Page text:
Once you’ve made the decision to learn to scuba dive, you may wonder how to shop for a dive course. If you’re doing it just on price, I think you’re doing it wrong. Scuba diving is a sport with inherent risks, like paragliding or rock climbing. Do you really want to base your decision purely on how much it costs…?
Many people ask whether children can learn to scuba dive. The short answer is yes – from the age of eight, in the swimming pool, and from age 10 in the ocean. More information can be found in this post about scuba diving for kids.
This footage is five years old and very grainy, but has some sentimental value to me. Tony filmed it after a night dive on the SS Clan Stuart, which on Friday celebrated (?) 100 years aground in False Bay. It was his first night dive in Cape Town (might have been his first dive of any kind in Cape Town, but I’m not sure) and my first ever night dive. I was pretty freshly qualified as an Open Water diver but still had (have) a lot to learn.
I can see just enough of myself towards the end of the video to note that I have my mask pushed up on top of my head, which is stupid. Don’t do that, kids.
We had a dry weekend last week as we spent three days at the CTICC participating in the Cape Town International Boat Show. We met a lot of new people, some old friends and a few really cool dogs. Many of the visitors to our stand expressed an interest in diving and asked to be added to the newsletter. To new readers we say welcome and hopefully we see you all soon in the water!
The south easterly wind has been hectic all week so theoretically the Atlantic should be crystal clear. I drove home along the coastline today and there are huge patches of clean water and huge patches of darker water. It looked very clean around Llandudno so I think the Romelia is on the cards for the weekend. I doubt False Bay will be good as apart from the wind, the swell is in a southerly direction which does not improve conditions at all.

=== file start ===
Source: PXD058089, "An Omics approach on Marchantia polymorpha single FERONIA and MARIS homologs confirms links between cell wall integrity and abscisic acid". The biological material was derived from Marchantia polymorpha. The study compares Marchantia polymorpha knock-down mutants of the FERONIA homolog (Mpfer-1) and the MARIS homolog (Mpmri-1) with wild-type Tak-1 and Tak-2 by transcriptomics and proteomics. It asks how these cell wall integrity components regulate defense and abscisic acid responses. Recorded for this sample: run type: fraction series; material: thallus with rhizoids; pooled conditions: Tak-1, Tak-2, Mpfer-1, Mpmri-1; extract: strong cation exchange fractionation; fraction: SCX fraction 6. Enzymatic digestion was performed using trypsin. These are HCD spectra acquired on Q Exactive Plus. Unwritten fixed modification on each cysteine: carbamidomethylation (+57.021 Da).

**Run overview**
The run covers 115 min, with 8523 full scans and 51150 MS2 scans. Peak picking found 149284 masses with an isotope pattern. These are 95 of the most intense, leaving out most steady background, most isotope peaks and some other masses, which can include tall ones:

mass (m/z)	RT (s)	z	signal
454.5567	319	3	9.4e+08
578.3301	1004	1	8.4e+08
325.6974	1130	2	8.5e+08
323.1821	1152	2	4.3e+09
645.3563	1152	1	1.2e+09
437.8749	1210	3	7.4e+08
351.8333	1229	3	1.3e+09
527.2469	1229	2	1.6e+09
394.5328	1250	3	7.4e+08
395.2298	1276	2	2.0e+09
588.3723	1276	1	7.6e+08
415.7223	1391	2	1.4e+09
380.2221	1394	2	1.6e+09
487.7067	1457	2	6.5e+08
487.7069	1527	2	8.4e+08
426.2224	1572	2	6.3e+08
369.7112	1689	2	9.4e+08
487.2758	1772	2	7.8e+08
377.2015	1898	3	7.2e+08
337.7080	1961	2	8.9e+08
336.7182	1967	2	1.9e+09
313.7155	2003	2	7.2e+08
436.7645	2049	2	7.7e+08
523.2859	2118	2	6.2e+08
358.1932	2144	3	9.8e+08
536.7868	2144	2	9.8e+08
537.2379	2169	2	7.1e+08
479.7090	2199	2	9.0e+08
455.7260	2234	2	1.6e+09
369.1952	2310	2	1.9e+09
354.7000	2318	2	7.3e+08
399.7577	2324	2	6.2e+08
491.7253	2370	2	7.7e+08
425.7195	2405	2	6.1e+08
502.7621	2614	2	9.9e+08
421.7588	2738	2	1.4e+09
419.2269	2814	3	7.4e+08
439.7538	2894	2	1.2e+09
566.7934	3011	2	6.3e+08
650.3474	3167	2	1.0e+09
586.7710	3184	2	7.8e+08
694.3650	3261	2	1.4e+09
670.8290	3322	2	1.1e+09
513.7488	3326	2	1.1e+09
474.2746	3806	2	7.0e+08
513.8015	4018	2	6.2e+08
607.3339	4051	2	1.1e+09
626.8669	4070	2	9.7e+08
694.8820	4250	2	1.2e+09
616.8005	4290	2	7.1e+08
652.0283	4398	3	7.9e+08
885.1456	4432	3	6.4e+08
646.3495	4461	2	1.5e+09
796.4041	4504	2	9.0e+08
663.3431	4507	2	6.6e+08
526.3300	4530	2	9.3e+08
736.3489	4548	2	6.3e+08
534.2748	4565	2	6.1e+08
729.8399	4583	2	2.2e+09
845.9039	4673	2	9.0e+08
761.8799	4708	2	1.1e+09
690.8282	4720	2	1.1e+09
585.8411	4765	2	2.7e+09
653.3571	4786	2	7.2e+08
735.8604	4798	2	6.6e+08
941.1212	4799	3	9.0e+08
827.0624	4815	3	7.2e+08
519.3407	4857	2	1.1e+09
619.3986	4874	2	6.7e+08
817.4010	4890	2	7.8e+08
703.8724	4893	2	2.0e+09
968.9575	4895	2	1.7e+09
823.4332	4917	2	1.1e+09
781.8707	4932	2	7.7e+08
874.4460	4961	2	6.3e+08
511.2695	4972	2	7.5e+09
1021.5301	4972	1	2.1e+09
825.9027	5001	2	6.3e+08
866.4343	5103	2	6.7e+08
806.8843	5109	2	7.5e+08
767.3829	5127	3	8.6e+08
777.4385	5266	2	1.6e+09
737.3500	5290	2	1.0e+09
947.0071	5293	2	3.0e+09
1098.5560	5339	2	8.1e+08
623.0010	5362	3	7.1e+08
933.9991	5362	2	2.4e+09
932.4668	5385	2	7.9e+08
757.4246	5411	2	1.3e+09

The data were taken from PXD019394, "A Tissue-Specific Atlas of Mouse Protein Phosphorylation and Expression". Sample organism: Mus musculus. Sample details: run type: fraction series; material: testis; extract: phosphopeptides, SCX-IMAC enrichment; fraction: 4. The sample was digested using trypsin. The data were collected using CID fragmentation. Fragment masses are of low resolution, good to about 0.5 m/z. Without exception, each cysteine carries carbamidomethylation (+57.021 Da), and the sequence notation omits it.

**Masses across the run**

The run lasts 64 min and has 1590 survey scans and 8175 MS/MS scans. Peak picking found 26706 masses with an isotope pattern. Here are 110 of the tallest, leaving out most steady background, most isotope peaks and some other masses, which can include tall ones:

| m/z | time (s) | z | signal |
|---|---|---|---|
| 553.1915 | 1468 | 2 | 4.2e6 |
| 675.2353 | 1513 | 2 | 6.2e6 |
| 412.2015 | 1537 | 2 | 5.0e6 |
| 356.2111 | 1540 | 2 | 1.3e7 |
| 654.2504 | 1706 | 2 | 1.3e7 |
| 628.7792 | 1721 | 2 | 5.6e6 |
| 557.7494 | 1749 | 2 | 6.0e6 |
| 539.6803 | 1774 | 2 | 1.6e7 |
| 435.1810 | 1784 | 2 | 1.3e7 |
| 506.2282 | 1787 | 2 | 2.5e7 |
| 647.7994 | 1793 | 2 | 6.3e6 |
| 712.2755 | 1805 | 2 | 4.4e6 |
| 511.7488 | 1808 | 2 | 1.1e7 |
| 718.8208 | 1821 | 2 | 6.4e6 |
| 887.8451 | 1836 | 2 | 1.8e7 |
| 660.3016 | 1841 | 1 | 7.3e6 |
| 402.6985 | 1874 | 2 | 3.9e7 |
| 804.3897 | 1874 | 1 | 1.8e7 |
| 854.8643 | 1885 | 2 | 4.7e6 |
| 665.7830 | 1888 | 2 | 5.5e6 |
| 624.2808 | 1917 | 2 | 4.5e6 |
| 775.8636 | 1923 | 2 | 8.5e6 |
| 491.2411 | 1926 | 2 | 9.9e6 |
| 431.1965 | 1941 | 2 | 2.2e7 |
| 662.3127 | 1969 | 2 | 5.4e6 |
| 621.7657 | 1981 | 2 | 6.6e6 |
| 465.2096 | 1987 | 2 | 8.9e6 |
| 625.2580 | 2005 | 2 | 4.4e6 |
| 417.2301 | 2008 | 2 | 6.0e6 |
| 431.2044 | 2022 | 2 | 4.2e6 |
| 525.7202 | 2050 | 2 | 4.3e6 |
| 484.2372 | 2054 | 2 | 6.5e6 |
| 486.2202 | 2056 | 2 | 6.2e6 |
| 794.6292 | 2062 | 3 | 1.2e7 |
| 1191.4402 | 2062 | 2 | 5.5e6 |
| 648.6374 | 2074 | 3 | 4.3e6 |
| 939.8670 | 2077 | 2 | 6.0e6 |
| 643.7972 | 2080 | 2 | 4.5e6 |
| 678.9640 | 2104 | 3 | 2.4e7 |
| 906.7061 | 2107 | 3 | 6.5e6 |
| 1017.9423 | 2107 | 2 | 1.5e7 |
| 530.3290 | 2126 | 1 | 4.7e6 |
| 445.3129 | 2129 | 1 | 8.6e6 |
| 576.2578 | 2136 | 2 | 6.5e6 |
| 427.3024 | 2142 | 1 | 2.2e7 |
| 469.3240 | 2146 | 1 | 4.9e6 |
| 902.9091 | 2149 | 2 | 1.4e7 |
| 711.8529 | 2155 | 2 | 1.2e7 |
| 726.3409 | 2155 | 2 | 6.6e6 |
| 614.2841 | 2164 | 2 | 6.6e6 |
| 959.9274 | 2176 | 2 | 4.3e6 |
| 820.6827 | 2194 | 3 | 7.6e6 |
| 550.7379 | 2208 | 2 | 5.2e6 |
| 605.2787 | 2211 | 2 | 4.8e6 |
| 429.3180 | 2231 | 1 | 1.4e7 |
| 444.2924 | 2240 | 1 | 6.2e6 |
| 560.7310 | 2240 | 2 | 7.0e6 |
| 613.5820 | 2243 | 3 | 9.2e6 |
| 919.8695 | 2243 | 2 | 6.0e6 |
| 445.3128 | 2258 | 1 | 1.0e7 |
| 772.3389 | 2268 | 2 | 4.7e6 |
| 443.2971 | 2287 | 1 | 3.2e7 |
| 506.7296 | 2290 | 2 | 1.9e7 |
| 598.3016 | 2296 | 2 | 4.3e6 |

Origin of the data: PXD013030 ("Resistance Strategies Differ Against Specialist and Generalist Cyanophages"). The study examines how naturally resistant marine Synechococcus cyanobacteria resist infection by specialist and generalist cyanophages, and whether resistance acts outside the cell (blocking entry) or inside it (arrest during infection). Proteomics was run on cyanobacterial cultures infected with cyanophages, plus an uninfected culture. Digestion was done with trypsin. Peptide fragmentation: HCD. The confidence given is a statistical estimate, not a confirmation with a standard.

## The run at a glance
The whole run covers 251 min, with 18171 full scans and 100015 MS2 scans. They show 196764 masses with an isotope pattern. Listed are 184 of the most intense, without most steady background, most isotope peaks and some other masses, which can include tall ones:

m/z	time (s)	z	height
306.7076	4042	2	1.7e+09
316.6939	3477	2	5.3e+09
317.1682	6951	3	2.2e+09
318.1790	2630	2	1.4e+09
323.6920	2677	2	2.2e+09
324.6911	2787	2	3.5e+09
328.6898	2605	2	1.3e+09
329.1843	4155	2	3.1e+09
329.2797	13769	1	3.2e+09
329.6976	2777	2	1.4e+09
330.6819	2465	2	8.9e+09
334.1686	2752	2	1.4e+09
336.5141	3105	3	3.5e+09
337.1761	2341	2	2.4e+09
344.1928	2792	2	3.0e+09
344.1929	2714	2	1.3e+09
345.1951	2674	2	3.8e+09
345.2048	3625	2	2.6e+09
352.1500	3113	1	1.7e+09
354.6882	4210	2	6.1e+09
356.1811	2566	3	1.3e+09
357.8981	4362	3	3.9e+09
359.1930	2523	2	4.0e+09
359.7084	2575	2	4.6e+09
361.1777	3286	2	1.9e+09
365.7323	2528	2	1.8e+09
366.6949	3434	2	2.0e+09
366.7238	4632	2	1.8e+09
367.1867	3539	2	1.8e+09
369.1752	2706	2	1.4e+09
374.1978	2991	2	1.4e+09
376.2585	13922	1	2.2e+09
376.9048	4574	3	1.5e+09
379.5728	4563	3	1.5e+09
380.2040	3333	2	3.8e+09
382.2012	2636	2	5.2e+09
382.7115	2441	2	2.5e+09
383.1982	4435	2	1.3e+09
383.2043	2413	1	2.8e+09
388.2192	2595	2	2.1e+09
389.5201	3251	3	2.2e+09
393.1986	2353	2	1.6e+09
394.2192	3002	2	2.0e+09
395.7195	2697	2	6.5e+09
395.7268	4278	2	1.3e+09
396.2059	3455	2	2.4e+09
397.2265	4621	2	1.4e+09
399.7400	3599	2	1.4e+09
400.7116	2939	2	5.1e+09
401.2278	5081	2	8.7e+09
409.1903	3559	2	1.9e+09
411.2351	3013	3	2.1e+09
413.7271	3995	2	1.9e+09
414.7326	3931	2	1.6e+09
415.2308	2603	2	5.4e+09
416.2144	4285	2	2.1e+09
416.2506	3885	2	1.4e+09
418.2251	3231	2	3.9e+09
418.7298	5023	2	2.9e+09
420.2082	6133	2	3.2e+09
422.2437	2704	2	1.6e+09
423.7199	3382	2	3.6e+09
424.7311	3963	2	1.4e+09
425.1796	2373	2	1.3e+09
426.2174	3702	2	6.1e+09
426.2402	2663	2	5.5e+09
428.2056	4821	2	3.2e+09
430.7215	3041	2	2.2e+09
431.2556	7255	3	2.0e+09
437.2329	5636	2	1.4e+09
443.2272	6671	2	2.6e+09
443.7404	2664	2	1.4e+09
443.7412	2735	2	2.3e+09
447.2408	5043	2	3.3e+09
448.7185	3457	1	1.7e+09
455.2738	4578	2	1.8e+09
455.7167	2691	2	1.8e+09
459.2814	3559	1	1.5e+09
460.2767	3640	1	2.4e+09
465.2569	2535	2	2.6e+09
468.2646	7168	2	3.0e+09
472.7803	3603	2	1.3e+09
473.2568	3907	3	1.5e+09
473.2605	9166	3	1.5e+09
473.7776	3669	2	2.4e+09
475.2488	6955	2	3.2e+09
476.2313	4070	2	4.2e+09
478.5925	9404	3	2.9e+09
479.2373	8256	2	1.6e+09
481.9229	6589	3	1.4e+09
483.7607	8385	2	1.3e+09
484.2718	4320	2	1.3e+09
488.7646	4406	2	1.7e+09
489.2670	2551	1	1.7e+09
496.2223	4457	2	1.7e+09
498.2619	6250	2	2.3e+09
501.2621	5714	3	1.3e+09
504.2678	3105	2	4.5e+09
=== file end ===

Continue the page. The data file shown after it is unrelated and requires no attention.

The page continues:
Saturday looks like the best option for diving, and Sunday a maybe. If you want to dive, reply to this mail or text me. Sunday’s launches will be confirmed late on Saturday afternoon.
Saturday: launching from Hout Bay at 9.00 and 12.00. I have mostly students so we will look for clean water around the wrecks of Maori Bay and the Romelia wreck area.
Sunday: conditions permitting, we will be launching from OPBC at 9.00 for a double tank dive. We will look at the viz around the wreck of the Cape Matapan, and if it’s not clean there we will dive the pinnacles at North and South Paw.
Congratulations are in order
for Shane and Odette, who got engaged this week. Wishing you all the happiness! Also congrats to Brian, who has just completed his Divemaster course in… wait for it… Hawaii! Brian is starting an Instructor Development Course this week. Good job!
Heinrich learned to scuba dive recently, and on his final Open Water dive at Duiker Island in Hout Bay, he brought along his Go-Pro camera. He edited together some footage from that dive, and is generously allowing us to share it here.
Deciding on where to dive every weekend is always a case of looking at several weather sites, sucking on your thumb, and then choosing. It can sometimes be so spot on it makes you beam with pride and other times you miss the mark so badly you wonder whether you were looking at a forecast from another planet. I thought perhaps we would try a premium subscription for a while and see if the odds improve. Time will tell…
It has been a pool week for me and therefore it will be a student weekend with only a few spaces on the boat for casual divers. The viz however is absolutely stunning in False Bay right now. If you want to join a dive, let me know.
On Saturday we will dive at Long Beach starting at 9.00 am. The wind is supposed to blow from around midday so we want to get going early. Casual divers are welcome, as long as you can fend for yourself while I take care of students.
On Sunday we will do two launches to a destination as yet unknown. My weather god, who I suspect is as real as a unicorn, says if it blows south easterly all night on Saturday, we will launch from Hout Bay. If it does not we will go to False Bay and launch from the jetty in Simon’s Town. It is also forecast, by the same unicorn, to blow relatively hard on Sunday which means we will most likely dive the sheltered sites of the Brunswick wreck, and Ark Rock.